Review: Spinning Silver by Naomi Novik


Spinning Silver by Naomi Novik // VBC ReviewSpinning Silver
Naomi Novik
Published: July 10, 2018 (Del Rey)
Purchase: Book Depository or Amazon
Review source: copy provided by publisher in exchange for an honest review

Reviewed by: Amy

Rating (out of 5): 4 stars

Miryem is the daughter and granddaughter of moneylenders. Where her grandfather is successful at moneylending, her father not so much. So Miryem takes it upon herself to collect the debt owed to her family, much to the chagrin of the debtors who flaunt their loaned wealth while Miryem’s family starves. However, Miryem’s tenacity draws the attention of the fey-like Staryk who ask Miryem to turn silver into gold, three times. After the third time, Miryem is unwittingly whisked away to the perpetually winter land of the Staryk to be their Queen.

Meanwhile, Wanda and her brother, on the run after a terrible accident at home, happen upon a seemingly deserted cottage in a snow-covered forest. Having nothing to go back to at home, and knowing they’d probably be hanged if they did, they decide to hide out in this seemingly deserted cottage in the woods that seems to anticipate and provide all their needs.

Then there’s Irina whose father, looking to elevate his status and power, marries her off to Tsar Mirnatius. Now Tsarina, Irina discovers her husband is hiding a scorcher of a secret. A secret that could mean Irina’s death.

While Spinning Silver is not a sequel to Novik’s Uprooted, I think it’s safe to say that if you enjoyed that book, you’ll enjoy this one as well as they share many of the same themes.

One of those similar themes I found was perception. How we initially perceive a person’s or people’s motivations. Or how we judge someone based on where they come from, or their family. There are two sides to every story. Not everyone can necessarily be painted as just good or just evil. Miryem is shunned in town due to the fact that she’s actually collecting on people’s debts, but from her side the money is what is owed to her family.

Building further on perception, the way in which magic is represented as both a figurative and a literal aspect of the story was very interesting. How Wanda considers being able to read, write, and do her numbers magic, and how the Staryk are drawn to Miryem’s ability to collect silver money (enough that she can change it into gold), then it flips when she crosses the border between realms to where she can literally change silver into gold.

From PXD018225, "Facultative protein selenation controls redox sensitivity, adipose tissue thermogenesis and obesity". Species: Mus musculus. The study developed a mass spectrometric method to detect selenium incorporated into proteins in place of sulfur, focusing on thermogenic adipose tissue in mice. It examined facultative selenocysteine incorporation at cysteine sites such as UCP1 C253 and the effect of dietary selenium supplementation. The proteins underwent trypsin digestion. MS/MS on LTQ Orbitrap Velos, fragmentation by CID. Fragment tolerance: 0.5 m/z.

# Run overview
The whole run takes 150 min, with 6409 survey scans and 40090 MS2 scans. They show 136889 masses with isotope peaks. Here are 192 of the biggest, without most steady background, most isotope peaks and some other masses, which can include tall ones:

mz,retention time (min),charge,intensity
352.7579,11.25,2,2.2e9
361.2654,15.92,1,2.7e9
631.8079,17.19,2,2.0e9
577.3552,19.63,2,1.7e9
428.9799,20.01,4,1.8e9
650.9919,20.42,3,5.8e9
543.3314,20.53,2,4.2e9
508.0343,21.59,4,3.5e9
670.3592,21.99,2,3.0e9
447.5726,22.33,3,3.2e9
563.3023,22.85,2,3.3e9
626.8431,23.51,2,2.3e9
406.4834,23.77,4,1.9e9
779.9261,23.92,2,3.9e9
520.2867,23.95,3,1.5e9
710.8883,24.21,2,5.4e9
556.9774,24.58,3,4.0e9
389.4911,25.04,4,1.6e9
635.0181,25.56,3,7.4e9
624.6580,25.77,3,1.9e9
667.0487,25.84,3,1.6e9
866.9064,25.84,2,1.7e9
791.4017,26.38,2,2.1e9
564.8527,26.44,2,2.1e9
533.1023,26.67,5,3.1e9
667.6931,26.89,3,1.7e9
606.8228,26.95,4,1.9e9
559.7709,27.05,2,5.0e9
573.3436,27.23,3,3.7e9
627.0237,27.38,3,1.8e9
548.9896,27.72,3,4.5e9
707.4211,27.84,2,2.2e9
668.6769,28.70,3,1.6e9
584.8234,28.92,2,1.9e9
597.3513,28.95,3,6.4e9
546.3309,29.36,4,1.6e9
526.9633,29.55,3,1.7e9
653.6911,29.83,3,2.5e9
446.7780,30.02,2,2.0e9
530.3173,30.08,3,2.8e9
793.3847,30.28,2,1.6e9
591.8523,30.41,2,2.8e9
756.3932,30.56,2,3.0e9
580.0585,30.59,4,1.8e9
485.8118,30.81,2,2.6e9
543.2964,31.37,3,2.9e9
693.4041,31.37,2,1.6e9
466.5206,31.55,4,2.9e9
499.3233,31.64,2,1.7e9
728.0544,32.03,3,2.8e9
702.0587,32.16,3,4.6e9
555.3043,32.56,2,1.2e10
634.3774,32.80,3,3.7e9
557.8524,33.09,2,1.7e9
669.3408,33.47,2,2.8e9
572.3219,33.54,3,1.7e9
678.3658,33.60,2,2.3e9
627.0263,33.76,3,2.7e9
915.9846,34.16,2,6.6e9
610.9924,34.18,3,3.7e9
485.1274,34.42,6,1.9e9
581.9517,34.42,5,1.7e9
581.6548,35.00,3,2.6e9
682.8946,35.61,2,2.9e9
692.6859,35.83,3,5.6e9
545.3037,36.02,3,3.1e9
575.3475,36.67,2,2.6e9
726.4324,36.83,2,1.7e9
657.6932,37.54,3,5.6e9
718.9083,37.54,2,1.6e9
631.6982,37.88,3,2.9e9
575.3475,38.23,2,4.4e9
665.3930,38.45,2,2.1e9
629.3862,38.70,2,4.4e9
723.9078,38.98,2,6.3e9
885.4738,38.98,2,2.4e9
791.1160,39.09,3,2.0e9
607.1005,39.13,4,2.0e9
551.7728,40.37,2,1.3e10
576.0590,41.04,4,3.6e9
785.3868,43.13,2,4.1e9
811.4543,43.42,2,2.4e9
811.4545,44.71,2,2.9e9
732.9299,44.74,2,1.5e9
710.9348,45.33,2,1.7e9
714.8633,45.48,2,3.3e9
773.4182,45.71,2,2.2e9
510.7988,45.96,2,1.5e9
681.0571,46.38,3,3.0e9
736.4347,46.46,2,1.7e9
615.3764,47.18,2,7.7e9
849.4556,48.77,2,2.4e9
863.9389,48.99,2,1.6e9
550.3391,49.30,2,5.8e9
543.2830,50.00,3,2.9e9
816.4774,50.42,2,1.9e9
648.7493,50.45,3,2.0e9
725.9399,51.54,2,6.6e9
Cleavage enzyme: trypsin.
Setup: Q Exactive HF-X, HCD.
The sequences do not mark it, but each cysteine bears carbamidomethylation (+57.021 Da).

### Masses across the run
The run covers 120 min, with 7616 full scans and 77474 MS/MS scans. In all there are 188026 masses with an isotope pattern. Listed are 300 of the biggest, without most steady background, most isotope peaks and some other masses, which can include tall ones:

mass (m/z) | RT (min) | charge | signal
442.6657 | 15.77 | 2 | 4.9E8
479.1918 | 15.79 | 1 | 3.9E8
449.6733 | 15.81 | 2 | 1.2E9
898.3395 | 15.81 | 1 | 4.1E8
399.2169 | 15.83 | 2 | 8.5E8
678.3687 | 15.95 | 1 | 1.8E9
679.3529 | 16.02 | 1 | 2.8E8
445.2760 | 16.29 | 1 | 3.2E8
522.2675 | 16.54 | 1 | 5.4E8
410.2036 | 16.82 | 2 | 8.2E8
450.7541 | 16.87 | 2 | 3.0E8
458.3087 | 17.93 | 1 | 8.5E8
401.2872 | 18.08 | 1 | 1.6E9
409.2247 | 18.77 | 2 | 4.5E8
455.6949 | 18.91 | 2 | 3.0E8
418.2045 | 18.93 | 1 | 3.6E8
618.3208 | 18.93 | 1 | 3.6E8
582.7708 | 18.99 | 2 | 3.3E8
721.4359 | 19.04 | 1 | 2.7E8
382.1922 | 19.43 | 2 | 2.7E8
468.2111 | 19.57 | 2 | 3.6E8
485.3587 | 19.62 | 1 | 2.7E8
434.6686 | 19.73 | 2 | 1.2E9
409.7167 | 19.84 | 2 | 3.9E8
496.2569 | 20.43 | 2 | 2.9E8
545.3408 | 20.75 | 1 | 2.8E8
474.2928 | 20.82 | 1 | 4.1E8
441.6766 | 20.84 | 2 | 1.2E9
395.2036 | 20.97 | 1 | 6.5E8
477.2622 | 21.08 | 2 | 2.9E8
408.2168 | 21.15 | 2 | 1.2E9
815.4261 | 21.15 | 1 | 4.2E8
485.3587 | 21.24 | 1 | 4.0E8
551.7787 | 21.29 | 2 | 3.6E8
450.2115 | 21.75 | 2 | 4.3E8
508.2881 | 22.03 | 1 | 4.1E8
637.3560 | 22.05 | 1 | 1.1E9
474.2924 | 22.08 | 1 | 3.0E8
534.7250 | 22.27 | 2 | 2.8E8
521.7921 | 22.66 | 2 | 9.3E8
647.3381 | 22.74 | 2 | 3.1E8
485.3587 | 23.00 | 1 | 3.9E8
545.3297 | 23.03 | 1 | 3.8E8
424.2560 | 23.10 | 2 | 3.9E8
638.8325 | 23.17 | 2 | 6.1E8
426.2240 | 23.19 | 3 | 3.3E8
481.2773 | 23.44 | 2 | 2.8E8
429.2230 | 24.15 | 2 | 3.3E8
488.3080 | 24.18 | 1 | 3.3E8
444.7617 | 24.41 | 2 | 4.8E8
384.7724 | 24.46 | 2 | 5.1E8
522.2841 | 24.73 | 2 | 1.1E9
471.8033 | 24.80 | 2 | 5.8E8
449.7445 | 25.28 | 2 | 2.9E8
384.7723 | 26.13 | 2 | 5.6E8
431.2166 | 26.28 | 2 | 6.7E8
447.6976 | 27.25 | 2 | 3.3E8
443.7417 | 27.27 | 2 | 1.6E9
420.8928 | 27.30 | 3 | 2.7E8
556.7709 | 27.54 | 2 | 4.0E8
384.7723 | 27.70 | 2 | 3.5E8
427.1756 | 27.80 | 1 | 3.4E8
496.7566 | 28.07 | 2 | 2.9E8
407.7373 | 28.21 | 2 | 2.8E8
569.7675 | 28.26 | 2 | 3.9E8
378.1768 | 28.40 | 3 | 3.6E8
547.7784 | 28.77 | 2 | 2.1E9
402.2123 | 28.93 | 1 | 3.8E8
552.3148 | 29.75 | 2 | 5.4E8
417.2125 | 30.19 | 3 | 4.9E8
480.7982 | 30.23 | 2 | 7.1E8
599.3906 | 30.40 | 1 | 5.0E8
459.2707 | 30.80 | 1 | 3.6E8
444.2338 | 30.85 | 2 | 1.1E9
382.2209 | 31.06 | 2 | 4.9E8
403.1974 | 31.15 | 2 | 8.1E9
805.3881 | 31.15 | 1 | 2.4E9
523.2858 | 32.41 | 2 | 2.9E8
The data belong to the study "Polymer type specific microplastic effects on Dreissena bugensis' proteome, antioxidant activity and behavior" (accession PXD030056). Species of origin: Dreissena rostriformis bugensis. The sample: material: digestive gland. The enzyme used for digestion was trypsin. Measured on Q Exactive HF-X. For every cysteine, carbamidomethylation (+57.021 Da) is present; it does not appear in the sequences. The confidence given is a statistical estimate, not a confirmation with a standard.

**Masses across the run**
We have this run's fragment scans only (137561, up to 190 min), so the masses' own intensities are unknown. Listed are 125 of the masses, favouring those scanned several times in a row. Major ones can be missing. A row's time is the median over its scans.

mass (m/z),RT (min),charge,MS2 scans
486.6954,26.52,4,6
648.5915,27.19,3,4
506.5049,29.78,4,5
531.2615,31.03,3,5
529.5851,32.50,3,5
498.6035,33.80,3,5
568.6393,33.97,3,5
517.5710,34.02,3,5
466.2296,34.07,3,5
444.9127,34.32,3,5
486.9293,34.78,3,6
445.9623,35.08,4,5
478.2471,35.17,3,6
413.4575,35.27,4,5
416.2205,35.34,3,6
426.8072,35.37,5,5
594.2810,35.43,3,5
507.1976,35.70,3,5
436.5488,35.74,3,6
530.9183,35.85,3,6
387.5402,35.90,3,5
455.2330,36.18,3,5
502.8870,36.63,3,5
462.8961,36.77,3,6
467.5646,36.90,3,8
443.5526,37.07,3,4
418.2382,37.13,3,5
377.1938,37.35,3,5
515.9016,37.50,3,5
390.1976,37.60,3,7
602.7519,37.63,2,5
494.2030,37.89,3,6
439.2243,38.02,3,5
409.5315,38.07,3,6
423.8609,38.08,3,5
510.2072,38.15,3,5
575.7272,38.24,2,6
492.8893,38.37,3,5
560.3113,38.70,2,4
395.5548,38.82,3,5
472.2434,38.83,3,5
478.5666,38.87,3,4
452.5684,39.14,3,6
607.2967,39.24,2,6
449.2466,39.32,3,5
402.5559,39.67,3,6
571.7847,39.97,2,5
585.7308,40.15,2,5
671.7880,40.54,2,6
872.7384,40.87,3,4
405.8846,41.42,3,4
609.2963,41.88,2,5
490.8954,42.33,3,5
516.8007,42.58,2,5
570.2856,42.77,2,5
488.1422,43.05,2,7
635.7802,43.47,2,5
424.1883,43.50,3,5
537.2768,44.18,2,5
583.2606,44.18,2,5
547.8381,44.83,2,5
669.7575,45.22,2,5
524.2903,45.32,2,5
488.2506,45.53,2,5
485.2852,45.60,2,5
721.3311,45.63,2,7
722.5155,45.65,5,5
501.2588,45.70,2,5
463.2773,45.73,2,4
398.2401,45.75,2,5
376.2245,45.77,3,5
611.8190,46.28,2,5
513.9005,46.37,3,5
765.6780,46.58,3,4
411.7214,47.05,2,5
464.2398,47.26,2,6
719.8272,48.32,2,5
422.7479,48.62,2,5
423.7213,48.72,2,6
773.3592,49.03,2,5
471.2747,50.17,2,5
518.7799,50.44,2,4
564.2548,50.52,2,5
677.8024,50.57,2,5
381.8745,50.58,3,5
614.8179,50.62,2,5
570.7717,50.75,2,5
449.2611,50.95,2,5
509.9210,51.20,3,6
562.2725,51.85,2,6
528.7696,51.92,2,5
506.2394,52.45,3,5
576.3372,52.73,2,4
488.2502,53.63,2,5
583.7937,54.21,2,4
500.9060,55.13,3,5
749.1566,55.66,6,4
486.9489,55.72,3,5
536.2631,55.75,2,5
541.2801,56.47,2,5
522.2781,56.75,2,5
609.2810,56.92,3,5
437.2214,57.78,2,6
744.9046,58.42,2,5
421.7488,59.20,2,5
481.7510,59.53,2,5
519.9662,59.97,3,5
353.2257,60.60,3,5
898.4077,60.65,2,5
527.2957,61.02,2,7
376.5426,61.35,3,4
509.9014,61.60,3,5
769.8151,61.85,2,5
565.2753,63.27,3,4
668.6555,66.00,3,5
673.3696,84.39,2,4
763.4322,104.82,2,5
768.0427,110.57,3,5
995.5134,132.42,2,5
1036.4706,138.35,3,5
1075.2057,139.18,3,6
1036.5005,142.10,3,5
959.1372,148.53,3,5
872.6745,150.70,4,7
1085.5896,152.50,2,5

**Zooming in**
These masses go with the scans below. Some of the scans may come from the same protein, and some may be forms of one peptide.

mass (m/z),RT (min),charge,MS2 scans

What I loved most about Spinning Silver was the way Naomi Novik spun (see what I did there!) all these intersecting stories together into one cohesive whole. How these three, strong, different women move seamlessly through each other’s stories while also playing the hero in their own. Also, I loved seeing that they weren’t pitted against each other despite each one ultimately having a different end goal. Too many times, in life and in fiction, I feel like we see the competition between women instead of the support, and it was nice to see that while sometimes one would make a decision that negatively affected another–not out of spite, mind you–there wasn’t any revenge and/or retaliation. They each understood the name of the game, so to speak, and tried to do their best in their respective situations, placing no blame for what the others had to do to succeed.

However, Naomi Novik goes beyond just our three female leads as point-of-view characters. This, if nothing else, made me feel like the story was too jam-packed and brought down a lot of the momentum of the narrative. While I thought she did a good job of making each voice distinctive, I would have liked it better if there weren’t so many.

While I felt like I overall enjoyed Uprooted more than Spinning Silver, Naomi Novik never fails to draw me into her stories with wonderful writing and interestingly unique worlds.

Sexual content: references to sex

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